Corporate Welfare

DR

Don't Dismiss Support For Bombardier As 'Corporate Welfare'

As debate about federal support for the biggest player in Canada's aerospace industry, Bombardier, has heated up over the last few months, critics have come forward to say that investing in Bombardier would be a mistake, and that the company should be left to sink or swim on its own. They couldn't be more wrong.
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Actually, Bombardier Is Not A 'Proven Winner'

Progressive economist Jim Stanford invites us to reimagine Bombardier's demand for another taxpayer handout as an exciting opportunity for an "equity investment." In his view, focusing on the usual metrics for businesses -- such as "does the company make money?" or "can it actually sell the products it makes?" -- is evidence of a dangerous affliction he refers to as "market fundamentalism."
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It's Time To Wean B.C. Film Off Taxpayer-Funded Subsidies

All told, the B.C. government cut cheques for $1.5 billion in film subsidies over the past five years. That's more than taxpayers spent on the ministries of aboriginal relations, agriculture and environment -- combined. As if that wasn't enough, the federal government jumped in with $1.73 billion more nation-wide. With the low Canadian dollar attracting more filming here, these subsidies are going to soar even higher in 2016-17, as there are no caps on these payouts.
Bombardier

More Taxpayer Money For Bombardier? Just Say No, Mr. Trudeau

Over the last 50 years, Bombardier has received $2.2 billion in federal government assistance -- of which Industry Canada advises only $543 million has been repaid. In short, if history is any guide, Bombardier is far more likely to be calling on taxpayers again shortly with its hands outstretched, than to actually mature into a bonafide competitive business.
Getty

There's Good Reason to Monitor Government Spending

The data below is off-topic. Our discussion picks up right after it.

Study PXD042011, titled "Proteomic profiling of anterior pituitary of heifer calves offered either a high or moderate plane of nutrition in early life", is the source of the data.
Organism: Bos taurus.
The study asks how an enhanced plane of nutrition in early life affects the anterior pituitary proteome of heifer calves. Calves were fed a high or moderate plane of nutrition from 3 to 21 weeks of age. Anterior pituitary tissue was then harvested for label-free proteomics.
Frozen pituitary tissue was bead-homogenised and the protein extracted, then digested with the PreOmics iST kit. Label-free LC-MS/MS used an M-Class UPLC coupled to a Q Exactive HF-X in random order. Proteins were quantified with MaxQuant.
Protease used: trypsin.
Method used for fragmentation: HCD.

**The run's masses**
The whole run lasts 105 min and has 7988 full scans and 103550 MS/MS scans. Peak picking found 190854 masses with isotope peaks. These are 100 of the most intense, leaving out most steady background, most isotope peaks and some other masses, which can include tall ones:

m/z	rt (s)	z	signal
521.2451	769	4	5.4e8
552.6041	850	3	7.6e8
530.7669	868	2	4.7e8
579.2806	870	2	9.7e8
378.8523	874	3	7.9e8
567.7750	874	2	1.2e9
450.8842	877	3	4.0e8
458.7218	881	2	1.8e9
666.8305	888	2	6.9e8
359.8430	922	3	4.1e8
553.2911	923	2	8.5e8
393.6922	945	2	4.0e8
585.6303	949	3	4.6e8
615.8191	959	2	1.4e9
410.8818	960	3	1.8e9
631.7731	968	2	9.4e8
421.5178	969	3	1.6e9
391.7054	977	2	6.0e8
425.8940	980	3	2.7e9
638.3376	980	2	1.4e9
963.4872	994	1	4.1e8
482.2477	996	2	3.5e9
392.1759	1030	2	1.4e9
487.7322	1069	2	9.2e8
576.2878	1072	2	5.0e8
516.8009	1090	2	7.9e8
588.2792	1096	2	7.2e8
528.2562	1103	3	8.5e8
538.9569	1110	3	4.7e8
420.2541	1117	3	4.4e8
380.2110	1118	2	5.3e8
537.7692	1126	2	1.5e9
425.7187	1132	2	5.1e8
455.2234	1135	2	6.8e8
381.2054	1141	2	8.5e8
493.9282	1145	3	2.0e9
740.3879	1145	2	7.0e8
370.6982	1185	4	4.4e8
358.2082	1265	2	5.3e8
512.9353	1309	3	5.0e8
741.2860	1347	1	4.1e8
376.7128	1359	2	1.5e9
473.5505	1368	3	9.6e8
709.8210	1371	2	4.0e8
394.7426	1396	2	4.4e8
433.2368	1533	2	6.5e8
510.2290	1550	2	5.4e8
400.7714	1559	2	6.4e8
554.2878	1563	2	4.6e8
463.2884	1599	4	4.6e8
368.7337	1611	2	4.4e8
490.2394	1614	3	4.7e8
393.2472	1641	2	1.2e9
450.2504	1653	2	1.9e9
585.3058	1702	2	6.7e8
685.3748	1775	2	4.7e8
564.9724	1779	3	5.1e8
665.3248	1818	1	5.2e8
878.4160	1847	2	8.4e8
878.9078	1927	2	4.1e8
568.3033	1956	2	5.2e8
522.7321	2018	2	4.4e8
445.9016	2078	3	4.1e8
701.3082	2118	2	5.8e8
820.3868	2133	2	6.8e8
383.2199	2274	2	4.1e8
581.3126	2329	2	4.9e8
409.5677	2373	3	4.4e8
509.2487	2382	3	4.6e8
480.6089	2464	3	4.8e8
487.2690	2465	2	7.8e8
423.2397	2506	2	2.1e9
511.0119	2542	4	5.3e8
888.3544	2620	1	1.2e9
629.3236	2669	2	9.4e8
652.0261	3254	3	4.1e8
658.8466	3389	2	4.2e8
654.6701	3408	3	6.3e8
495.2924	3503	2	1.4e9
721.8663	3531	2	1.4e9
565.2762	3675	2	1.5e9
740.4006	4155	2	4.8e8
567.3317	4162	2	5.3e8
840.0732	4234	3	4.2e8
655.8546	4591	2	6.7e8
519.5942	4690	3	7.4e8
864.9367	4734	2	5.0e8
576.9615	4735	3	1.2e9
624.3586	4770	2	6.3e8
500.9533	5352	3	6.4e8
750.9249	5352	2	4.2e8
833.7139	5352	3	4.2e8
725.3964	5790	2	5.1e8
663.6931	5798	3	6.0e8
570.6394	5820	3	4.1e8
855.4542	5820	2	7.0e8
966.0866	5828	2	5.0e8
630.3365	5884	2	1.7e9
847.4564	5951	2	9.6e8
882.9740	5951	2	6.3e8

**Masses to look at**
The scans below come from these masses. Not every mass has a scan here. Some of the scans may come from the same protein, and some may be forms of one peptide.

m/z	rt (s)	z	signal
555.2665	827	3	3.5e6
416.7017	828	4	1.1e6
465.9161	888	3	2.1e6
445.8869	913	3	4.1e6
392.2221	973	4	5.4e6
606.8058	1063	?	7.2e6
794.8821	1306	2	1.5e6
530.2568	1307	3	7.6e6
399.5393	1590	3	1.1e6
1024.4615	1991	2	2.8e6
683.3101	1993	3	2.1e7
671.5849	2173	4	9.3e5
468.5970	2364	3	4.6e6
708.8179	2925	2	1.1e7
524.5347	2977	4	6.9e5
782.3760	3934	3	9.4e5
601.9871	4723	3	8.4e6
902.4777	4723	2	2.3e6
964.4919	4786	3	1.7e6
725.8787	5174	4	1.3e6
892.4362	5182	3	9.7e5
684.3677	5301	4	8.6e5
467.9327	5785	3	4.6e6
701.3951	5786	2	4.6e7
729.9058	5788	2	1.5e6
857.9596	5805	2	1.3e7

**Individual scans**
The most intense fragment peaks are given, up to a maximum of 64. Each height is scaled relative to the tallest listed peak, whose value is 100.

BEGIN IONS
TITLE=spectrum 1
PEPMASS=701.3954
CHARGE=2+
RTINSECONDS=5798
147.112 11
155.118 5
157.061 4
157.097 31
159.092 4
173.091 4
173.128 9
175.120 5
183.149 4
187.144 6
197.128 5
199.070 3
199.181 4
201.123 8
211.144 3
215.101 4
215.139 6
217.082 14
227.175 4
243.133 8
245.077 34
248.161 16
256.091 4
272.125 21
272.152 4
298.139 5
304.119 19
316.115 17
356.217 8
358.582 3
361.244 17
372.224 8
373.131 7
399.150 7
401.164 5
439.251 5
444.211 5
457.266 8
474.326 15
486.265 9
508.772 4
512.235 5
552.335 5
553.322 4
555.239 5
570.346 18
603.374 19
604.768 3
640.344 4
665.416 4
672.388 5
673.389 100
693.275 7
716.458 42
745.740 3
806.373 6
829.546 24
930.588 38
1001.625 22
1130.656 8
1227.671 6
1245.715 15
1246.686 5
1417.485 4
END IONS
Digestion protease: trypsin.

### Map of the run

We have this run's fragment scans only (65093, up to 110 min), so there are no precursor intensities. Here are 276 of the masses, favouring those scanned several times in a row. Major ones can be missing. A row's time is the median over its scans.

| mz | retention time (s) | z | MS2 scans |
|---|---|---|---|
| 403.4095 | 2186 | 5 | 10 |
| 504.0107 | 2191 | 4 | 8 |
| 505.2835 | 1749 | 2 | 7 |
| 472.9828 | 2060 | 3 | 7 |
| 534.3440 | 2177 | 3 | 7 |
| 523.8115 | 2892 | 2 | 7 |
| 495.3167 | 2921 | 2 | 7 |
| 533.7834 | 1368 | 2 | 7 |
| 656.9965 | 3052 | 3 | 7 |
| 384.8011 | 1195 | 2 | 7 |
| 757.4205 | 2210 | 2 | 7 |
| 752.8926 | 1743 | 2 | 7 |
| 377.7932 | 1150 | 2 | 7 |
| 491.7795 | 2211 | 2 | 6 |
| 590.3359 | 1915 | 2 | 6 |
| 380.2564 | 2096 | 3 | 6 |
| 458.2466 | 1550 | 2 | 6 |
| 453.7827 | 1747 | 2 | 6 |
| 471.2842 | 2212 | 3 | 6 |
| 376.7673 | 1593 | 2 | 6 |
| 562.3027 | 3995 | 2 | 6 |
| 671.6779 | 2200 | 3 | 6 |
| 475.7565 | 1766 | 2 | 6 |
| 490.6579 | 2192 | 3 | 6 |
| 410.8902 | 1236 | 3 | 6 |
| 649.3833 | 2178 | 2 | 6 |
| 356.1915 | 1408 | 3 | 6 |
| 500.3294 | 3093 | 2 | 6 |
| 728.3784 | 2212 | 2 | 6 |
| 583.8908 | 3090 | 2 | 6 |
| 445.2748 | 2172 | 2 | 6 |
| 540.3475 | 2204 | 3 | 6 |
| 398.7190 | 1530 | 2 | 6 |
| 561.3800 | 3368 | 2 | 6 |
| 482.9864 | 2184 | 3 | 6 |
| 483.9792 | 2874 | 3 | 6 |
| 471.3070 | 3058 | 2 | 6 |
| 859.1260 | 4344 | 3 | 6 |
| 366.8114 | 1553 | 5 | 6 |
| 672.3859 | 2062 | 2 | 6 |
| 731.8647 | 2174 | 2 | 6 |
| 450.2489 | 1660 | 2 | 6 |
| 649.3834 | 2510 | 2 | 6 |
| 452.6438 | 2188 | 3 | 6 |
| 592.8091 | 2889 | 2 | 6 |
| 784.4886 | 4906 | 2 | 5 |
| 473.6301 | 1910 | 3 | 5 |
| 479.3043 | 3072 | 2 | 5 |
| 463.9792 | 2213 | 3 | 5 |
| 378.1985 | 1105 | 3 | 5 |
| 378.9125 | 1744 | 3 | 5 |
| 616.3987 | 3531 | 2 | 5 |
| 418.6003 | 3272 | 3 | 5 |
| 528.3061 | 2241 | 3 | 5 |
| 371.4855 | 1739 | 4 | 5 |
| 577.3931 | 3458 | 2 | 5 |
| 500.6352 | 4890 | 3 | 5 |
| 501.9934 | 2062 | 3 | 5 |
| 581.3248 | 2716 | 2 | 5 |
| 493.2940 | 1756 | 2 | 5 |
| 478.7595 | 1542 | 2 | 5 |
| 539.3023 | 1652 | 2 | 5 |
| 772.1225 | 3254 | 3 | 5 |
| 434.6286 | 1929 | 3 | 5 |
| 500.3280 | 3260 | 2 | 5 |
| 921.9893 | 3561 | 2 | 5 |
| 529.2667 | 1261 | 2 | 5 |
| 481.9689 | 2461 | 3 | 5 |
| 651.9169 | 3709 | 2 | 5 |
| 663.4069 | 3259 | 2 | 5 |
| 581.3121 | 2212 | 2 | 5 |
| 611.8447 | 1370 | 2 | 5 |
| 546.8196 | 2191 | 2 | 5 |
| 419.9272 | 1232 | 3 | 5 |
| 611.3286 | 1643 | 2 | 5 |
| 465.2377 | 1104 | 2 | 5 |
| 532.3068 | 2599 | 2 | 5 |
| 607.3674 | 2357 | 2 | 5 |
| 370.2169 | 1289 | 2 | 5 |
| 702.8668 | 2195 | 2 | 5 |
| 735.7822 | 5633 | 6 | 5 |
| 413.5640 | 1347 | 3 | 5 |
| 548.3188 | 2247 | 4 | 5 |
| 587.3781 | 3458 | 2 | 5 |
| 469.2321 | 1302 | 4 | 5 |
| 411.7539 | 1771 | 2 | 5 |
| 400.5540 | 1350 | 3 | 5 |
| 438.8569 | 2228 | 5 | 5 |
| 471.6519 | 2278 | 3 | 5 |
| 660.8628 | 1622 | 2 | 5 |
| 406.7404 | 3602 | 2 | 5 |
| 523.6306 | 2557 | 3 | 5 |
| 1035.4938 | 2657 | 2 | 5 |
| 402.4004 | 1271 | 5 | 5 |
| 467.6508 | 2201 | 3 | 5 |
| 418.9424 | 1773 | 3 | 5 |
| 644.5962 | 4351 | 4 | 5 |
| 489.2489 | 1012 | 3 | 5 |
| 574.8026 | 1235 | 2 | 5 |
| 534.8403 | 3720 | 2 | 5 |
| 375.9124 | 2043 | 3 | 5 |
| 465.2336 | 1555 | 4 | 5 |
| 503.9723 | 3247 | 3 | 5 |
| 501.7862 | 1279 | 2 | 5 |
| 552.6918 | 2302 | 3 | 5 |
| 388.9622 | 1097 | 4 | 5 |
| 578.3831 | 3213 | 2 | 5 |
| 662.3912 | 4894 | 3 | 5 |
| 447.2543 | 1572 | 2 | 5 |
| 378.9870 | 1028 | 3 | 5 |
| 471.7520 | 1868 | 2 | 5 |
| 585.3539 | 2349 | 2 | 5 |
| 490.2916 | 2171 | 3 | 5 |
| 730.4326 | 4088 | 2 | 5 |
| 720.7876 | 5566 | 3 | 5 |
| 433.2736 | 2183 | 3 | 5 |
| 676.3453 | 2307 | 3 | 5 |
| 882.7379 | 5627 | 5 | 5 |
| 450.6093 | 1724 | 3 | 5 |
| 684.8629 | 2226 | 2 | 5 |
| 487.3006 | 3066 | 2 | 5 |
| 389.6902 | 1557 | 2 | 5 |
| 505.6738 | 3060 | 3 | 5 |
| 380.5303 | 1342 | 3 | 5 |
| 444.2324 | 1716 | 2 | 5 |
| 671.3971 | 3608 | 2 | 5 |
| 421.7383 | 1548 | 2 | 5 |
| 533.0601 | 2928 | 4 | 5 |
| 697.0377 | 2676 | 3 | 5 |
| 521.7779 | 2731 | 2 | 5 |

Too many use Orwellian language to propose something contrary to the public good. But, considering the reality of power, the term "taxpayer" helps people focus on the real cost of political decisions that favour a narrow interest, ones which can injure the good life for everyone else.
CP

Pro-Markets Not Pro-Business: There's a Difference

The government's "Venture Capital Action Plan" ignores Canadian evidence that shows government-sponsored venture capital is ineffective. More fundamentally though, it represents a further blurring of the lines between pro-market and pro-business government policy.
AP

Fracking Causes Gonorrhea (and Other Economic Myths)

My colleague Kenneth Green and I wrote about how by approving fracking for oil and gas, some provinces might generate extra dollars for their provincial coffers. And the response from someone at the Halifax chapter of the Sierra Club? That fracking has caused "a 62 per cent increase in sexually transmitted infections."
Getty

Good Corporate Citizens Don't Take Cash From Taxpayers

Can a company truly be considered a good corporate citizen while taking money from taxpayers through corporate welfare? Corporate welfare happens when a government makes a political decision to use tax dollars to favour one company over another. While all of us understand we need to pay taxes to fund societal benefits like hospitals, schools and infrastructure, most feel government should not use our money to pick winners and losers in business by handing out grants to specific companies.